**Dimitris M. Christodoulou,
Euclidean figures and solids without incircles or inspheres,
Forum Geometricorum, 16
(2016) 291--298. **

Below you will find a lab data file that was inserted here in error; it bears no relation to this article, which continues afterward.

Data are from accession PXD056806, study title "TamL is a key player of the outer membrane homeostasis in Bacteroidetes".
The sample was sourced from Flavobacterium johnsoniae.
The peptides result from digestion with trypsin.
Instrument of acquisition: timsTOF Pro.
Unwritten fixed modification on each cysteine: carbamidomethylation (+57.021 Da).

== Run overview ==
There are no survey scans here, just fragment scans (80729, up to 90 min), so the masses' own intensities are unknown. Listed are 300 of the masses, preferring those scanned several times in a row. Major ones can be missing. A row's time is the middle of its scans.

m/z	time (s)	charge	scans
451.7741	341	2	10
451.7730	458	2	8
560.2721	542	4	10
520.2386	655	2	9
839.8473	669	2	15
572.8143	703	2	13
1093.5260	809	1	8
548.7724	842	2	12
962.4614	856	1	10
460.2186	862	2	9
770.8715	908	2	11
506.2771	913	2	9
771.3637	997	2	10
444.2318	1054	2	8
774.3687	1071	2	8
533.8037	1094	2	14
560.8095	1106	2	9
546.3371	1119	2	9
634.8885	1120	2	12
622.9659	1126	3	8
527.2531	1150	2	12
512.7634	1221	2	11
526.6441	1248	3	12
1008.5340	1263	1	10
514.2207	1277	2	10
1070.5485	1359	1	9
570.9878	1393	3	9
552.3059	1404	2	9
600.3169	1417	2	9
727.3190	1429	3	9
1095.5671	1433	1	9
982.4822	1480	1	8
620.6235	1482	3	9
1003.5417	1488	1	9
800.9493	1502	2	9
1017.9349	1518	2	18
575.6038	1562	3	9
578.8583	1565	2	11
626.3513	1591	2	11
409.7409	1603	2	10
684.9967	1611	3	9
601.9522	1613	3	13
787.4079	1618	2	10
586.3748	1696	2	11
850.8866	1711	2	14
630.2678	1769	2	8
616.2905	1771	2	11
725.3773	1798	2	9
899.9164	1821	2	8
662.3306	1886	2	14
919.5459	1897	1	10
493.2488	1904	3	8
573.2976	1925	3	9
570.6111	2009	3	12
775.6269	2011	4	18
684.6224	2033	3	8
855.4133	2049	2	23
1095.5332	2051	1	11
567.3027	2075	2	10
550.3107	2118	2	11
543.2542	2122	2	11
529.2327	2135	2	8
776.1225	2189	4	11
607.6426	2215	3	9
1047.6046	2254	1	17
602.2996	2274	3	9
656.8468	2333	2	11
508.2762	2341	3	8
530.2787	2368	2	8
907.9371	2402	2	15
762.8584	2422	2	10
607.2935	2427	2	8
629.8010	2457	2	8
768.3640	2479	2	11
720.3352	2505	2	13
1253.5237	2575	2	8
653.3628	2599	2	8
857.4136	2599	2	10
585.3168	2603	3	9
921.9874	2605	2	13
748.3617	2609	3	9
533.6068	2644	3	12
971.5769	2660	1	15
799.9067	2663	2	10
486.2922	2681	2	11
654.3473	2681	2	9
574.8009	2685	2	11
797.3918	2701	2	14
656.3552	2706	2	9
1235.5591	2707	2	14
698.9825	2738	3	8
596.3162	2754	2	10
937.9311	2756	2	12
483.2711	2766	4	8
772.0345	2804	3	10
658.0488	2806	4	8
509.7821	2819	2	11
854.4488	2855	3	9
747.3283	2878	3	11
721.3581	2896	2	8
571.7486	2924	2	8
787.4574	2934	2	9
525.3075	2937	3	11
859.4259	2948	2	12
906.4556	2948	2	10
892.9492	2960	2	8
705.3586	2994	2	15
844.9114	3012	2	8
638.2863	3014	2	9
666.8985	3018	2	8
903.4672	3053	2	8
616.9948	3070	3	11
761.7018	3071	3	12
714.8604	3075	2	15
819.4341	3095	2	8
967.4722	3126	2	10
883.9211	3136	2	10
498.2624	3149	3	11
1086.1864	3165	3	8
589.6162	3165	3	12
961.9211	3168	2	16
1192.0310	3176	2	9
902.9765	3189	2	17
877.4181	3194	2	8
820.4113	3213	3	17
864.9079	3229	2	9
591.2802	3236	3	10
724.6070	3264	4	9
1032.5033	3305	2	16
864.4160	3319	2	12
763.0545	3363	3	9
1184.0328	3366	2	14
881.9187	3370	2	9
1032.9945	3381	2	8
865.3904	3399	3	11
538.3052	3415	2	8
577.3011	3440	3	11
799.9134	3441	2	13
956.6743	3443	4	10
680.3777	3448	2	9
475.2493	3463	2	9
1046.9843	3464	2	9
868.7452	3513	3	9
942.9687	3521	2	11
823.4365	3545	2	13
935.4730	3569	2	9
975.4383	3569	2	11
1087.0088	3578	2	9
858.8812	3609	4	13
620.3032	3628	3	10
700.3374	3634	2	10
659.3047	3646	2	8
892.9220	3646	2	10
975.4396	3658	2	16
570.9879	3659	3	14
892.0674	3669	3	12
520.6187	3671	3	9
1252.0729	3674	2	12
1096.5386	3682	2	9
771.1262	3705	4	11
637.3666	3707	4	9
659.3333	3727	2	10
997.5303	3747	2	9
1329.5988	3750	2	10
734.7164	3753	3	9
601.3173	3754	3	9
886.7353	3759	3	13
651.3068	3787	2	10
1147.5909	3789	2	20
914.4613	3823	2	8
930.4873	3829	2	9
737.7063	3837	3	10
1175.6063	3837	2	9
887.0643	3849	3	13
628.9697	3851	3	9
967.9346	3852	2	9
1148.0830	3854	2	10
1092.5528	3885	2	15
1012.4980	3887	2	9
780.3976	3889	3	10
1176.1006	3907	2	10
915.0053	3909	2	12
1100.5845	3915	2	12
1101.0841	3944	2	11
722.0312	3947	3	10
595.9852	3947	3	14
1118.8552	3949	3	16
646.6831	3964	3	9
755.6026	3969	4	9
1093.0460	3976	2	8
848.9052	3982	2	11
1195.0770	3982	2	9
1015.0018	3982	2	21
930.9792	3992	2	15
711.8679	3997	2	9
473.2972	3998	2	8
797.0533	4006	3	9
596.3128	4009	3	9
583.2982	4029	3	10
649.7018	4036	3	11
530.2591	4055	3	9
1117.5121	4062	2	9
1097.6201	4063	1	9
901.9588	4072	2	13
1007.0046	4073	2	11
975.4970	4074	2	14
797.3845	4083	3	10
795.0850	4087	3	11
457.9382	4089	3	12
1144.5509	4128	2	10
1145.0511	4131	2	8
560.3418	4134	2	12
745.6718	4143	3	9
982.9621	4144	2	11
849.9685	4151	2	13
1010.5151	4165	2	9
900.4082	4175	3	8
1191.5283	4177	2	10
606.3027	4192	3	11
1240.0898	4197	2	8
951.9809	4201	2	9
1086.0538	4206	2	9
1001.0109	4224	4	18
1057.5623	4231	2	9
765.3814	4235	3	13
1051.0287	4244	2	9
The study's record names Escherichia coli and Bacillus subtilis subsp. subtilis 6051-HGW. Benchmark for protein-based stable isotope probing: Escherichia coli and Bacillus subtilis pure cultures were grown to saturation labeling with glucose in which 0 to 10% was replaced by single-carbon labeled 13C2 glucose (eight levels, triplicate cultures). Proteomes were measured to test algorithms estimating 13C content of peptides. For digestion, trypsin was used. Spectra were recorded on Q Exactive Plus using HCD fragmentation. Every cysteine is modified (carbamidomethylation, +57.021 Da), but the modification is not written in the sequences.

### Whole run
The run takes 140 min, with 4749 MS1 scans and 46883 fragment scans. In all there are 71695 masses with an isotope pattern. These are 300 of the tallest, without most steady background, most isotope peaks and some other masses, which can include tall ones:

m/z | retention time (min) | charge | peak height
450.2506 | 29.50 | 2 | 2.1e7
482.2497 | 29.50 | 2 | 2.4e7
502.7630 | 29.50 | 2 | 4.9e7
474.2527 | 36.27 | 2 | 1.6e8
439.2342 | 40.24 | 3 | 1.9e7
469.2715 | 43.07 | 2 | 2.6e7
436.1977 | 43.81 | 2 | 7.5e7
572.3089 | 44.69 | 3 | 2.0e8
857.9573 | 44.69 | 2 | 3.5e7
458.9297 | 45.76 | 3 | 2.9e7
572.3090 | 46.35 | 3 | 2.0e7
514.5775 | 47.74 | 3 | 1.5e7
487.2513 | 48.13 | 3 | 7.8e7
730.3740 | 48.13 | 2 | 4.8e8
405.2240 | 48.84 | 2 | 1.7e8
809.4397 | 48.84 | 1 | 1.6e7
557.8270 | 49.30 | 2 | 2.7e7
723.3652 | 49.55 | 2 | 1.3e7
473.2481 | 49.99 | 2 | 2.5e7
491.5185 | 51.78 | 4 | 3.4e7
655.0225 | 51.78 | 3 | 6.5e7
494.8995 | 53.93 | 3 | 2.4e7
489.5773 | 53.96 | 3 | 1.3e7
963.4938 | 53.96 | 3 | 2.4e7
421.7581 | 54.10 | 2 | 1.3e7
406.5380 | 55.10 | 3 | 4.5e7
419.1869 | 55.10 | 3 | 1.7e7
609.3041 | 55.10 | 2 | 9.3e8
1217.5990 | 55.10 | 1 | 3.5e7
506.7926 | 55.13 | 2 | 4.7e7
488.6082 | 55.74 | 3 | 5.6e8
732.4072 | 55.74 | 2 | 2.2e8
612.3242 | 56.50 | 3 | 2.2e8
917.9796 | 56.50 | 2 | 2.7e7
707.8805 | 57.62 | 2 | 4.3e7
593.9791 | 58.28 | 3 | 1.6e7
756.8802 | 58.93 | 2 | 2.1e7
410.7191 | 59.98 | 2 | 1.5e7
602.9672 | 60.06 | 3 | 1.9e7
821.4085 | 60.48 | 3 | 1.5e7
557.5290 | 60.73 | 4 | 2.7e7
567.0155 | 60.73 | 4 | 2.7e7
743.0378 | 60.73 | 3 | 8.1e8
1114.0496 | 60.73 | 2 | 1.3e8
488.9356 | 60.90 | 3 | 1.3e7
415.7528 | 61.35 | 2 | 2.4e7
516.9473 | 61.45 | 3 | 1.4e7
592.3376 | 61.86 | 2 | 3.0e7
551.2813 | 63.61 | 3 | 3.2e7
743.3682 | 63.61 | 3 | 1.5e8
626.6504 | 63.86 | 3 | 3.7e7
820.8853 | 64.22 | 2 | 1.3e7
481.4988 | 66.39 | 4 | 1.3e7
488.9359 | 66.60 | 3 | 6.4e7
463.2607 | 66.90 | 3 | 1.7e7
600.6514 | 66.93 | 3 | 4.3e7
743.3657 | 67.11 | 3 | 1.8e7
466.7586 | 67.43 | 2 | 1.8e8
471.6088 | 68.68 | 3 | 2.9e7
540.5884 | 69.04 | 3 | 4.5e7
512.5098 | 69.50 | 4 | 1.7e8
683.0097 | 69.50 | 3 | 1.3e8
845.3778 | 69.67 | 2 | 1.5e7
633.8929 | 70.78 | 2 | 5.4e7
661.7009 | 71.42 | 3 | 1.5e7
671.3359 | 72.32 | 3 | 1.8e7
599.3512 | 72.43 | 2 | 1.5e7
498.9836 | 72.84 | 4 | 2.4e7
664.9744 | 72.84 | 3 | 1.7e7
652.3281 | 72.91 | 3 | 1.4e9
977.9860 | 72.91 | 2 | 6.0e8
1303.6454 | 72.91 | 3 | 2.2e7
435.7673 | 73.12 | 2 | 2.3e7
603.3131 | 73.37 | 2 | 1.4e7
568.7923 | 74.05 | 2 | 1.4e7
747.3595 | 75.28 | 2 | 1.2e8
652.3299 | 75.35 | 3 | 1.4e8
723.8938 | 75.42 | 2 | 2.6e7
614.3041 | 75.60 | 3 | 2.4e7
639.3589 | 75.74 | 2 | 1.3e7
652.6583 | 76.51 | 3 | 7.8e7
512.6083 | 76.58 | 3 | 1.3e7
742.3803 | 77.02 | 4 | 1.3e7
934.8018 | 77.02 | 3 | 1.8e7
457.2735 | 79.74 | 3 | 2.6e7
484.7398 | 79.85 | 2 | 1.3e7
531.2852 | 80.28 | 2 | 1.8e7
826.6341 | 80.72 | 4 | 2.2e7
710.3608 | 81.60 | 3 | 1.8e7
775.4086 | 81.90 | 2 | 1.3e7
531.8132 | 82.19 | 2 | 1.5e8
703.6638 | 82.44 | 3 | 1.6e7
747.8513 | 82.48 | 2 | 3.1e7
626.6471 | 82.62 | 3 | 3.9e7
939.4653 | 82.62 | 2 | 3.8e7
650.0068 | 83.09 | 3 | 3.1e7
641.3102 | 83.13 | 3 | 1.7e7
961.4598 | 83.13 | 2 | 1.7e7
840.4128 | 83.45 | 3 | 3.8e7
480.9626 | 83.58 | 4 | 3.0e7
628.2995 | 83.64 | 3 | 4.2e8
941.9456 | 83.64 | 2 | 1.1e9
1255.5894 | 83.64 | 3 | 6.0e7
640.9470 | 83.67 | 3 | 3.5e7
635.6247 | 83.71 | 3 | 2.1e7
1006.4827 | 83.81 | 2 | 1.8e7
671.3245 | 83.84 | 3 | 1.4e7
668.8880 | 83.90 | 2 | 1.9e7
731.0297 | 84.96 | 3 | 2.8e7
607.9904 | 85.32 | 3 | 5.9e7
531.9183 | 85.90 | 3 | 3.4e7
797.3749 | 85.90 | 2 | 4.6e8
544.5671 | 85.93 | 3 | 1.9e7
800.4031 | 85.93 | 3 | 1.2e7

Abstract. All classical convex planar Euclidean figures that possess incircles have areas A=pr/2, where p is the perimeter, r is the radius of the incircle, and the factor of 2 represents the dimension of the space. Similarly, all classical convex Euclidean solids that possess inspheres have volumes V=Sr/3, where S is the total surface area, r is the radius of the insphere, and the factor of 3 represents the dimension of the space. Elementary figures such as parallelograms and trapezoids without an incircle still obey the same area relation, but then r is the harmonic mean of the radii of the two internally tangent circles to opposite sides. Similarly, common solids without an insphere (notably cylinders and prisms) still obey the same volume relation, but then r is the harmonic mean of the three internally tangent spheres to their faces.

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